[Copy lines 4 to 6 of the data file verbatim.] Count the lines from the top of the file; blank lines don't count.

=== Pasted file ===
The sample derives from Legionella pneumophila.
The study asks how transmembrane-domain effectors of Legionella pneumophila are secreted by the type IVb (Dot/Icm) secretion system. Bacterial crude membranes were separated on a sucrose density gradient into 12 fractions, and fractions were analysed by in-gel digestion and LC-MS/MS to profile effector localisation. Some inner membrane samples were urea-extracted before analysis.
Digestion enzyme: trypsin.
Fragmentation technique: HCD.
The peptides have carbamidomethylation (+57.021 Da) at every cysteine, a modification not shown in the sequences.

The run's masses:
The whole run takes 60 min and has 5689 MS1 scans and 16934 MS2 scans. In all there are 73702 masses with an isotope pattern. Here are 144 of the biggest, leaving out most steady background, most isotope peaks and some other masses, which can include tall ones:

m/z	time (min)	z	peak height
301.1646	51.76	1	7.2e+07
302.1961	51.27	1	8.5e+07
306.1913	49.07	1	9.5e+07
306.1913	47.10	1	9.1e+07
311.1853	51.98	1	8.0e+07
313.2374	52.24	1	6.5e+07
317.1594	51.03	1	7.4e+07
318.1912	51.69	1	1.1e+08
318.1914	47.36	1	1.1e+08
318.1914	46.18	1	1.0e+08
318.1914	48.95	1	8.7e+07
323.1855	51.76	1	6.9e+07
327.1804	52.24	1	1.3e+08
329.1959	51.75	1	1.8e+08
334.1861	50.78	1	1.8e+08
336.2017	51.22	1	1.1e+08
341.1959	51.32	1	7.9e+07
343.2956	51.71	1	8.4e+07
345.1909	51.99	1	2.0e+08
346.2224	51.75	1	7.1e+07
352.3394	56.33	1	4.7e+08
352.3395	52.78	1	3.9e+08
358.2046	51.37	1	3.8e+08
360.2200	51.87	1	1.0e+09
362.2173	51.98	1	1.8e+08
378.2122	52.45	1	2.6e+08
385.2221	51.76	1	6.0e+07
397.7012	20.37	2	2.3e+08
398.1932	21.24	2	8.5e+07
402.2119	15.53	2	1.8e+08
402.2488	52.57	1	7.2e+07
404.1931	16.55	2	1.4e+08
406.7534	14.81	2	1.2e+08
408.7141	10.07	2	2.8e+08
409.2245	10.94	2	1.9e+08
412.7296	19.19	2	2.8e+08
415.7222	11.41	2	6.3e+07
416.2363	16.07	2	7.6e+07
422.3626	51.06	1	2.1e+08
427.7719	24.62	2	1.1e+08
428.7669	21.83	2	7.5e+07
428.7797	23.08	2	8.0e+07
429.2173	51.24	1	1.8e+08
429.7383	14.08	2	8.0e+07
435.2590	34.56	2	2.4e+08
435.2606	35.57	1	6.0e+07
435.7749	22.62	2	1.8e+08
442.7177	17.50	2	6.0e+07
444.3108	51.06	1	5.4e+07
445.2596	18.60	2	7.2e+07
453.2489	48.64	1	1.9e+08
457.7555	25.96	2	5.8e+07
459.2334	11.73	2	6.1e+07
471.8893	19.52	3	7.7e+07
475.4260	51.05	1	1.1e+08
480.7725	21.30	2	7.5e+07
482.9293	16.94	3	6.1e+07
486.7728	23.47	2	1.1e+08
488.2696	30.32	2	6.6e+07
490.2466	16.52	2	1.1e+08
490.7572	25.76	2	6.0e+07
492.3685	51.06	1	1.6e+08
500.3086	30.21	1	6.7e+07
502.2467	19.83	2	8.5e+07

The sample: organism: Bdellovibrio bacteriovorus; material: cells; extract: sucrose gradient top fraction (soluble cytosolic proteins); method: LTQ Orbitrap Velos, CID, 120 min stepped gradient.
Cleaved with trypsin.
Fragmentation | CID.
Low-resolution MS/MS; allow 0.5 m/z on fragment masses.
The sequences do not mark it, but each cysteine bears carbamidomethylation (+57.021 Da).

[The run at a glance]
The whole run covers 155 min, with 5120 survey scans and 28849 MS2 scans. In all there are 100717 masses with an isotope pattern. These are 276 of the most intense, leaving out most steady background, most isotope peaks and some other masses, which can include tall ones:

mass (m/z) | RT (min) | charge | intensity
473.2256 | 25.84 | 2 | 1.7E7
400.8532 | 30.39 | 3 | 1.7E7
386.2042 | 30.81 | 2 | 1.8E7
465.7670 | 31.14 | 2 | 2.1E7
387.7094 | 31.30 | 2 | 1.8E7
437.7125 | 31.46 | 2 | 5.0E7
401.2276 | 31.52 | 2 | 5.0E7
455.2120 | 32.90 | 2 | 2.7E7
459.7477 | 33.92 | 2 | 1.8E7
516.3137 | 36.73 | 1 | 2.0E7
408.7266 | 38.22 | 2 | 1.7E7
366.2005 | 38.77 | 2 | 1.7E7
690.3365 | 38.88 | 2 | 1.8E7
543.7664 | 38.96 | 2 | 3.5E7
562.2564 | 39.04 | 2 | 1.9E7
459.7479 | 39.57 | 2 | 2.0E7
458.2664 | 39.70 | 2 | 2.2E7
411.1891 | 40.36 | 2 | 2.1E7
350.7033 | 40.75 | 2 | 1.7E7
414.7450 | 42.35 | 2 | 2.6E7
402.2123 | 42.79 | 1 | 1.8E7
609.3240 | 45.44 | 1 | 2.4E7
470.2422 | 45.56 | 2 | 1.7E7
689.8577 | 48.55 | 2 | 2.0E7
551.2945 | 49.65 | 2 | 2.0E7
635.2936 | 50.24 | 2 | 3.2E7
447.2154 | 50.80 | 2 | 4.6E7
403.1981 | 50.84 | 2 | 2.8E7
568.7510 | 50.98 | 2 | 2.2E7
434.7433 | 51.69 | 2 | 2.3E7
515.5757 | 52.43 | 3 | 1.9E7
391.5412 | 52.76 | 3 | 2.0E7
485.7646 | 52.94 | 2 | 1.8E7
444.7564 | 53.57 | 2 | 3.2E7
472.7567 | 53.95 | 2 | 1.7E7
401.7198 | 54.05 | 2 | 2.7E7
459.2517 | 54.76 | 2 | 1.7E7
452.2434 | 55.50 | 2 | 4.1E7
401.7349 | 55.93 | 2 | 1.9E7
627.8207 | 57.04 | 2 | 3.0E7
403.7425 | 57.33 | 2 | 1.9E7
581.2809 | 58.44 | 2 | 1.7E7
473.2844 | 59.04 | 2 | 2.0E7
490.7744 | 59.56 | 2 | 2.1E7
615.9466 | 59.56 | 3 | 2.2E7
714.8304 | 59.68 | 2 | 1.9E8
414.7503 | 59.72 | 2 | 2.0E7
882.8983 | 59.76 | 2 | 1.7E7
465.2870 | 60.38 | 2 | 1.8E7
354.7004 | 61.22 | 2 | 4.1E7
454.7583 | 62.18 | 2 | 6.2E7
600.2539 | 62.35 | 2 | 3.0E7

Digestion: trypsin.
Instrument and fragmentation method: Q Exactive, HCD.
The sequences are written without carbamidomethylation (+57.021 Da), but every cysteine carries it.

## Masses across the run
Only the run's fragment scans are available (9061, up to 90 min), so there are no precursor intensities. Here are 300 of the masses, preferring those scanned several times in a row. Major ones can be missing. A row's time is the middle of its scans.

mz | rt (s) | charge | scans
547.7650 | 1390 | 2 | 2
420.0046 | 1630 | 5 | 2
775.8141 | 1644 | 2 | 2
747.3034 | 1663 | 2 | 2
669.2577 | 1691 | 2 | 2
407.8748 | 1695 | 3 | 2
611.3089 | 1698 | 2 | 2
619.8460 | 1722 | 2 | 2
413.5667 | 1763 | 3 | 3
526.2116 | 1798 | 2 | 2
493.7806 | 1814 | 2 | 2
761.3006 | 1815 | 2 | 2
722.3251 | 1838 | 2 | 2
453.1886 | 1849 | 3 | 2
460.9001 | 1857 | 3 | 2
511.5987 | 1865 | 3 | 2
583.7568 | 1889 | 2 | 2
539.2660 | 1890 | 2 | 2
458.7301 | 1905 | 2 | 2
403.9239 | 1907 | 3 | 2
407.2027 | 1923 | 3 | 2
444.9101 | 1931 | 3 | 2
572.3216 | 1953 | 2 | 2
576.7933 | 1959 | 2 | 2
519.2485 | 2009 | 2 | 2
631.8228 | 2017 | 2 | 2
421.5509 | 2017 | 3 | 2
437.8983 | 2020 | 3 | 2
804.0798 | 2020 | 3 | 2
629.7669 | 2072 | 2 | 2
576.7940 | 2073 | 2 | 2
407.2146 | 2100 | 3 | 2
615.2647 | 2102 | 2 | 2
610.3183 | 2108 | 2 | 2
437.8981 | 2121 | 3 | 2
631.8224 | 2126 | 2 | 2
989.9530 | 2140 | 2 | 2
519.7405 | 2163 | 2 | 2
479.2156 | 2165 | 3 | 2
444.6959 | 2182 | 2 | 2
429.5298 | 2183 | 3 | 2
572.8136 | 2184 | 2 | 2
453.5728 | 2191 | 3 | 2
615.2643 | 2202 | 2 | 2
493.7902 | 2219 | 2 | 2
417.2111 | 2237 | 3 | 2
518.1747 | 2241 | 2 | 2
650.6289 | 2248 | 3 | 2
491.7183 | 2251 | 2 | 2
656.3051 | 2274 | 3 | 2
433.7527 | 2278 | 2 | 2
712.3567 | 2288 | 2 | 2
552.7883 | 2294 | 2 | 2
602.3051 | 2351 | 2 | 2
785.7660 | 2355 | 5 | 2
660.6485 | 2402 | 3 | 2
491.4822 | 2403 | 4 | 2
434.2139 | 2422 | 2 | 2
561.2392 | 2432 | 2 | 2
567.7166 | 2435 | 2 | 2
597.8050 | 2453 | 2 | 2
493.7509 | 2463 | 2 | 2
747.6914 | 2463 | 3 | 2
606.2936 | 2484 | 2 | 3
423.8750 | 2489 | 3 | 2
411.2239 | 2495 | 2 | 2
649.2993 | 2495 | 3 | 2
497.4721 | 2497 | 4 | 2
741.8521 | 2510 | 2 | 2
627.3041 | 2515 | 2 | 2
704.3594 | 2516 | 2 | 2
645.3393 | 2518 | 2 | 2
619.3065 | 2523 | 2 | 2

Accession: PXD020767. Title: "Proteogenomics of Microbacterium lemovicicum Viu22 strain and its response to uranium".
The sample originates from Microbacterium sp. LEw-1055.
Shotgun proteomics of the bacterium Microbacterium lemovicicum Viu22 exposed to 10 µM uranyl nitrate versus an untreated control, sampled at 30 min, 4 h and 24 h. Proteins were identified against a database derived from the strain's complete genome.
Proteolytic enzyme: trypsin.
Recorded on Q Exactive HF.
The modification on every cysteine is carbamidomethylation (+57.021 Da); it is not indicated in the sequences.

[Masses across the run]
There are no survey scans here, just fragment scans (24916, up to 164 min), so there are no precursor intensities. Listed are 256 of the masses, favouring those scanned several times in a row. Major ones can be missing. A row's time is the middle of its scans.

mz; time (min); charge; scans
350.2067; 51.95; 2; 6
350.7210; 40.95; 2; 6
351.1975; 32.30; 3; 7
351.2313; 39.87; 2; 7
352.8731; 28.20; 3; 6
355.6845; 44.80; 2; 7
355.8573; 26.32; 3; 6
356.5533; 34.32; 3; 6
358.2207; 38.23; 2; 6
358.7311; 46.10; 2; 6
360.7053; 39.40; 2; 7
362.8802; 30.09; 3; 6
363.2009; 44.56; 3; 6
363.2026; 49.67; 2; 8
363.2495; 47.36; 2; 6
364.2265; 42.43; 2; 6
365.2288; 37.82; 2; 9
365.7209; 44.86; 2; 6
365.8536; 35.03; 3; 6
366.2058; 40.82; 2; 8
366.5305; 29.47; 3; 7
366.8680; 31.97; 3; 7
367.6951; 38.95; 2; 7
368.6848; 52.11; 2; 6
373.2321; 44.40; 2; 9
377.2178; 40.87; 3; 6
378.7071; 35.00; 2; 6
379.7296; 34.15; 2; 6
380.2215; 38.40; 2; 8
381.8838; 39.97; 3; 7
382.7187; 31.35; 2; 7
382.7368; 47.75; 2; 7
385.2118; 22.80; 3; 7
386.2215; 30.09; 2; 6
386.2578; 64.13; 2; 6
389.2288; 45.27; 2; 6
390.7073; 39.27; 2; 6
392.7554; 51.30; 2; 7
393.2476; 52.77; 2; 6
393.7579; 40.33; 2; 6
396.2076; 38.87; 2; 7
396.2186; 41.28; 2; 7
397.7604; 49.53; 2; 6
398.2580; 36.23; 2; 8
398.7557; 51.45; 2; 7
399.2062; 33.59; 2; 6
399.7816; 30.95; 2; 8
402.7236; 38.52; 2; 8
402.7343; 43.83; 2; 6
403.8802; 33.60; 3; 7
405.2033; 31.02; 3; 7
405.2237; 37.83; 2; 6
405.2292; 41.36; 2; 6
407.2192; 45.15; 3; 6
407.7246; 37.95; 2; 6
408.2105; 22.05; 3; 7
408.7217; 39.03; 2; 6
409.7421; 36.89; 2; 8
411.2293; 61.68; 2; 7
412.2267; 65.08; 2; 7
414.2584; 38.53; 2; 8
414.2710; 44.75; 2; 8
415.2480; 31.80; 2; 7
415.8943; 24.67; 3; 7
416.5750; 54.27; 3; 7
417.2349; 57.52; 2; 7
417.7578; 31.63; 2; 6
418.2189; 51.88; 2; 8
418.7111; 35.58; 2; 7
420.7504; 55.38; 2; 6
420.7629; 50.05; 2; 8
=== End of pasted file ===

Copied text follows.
Fragmentation technique: HCD.
The peptides have carbamidomethylation (+57.021 Da) at every cysteine, a modification not shown in the sequences.

The run's masses: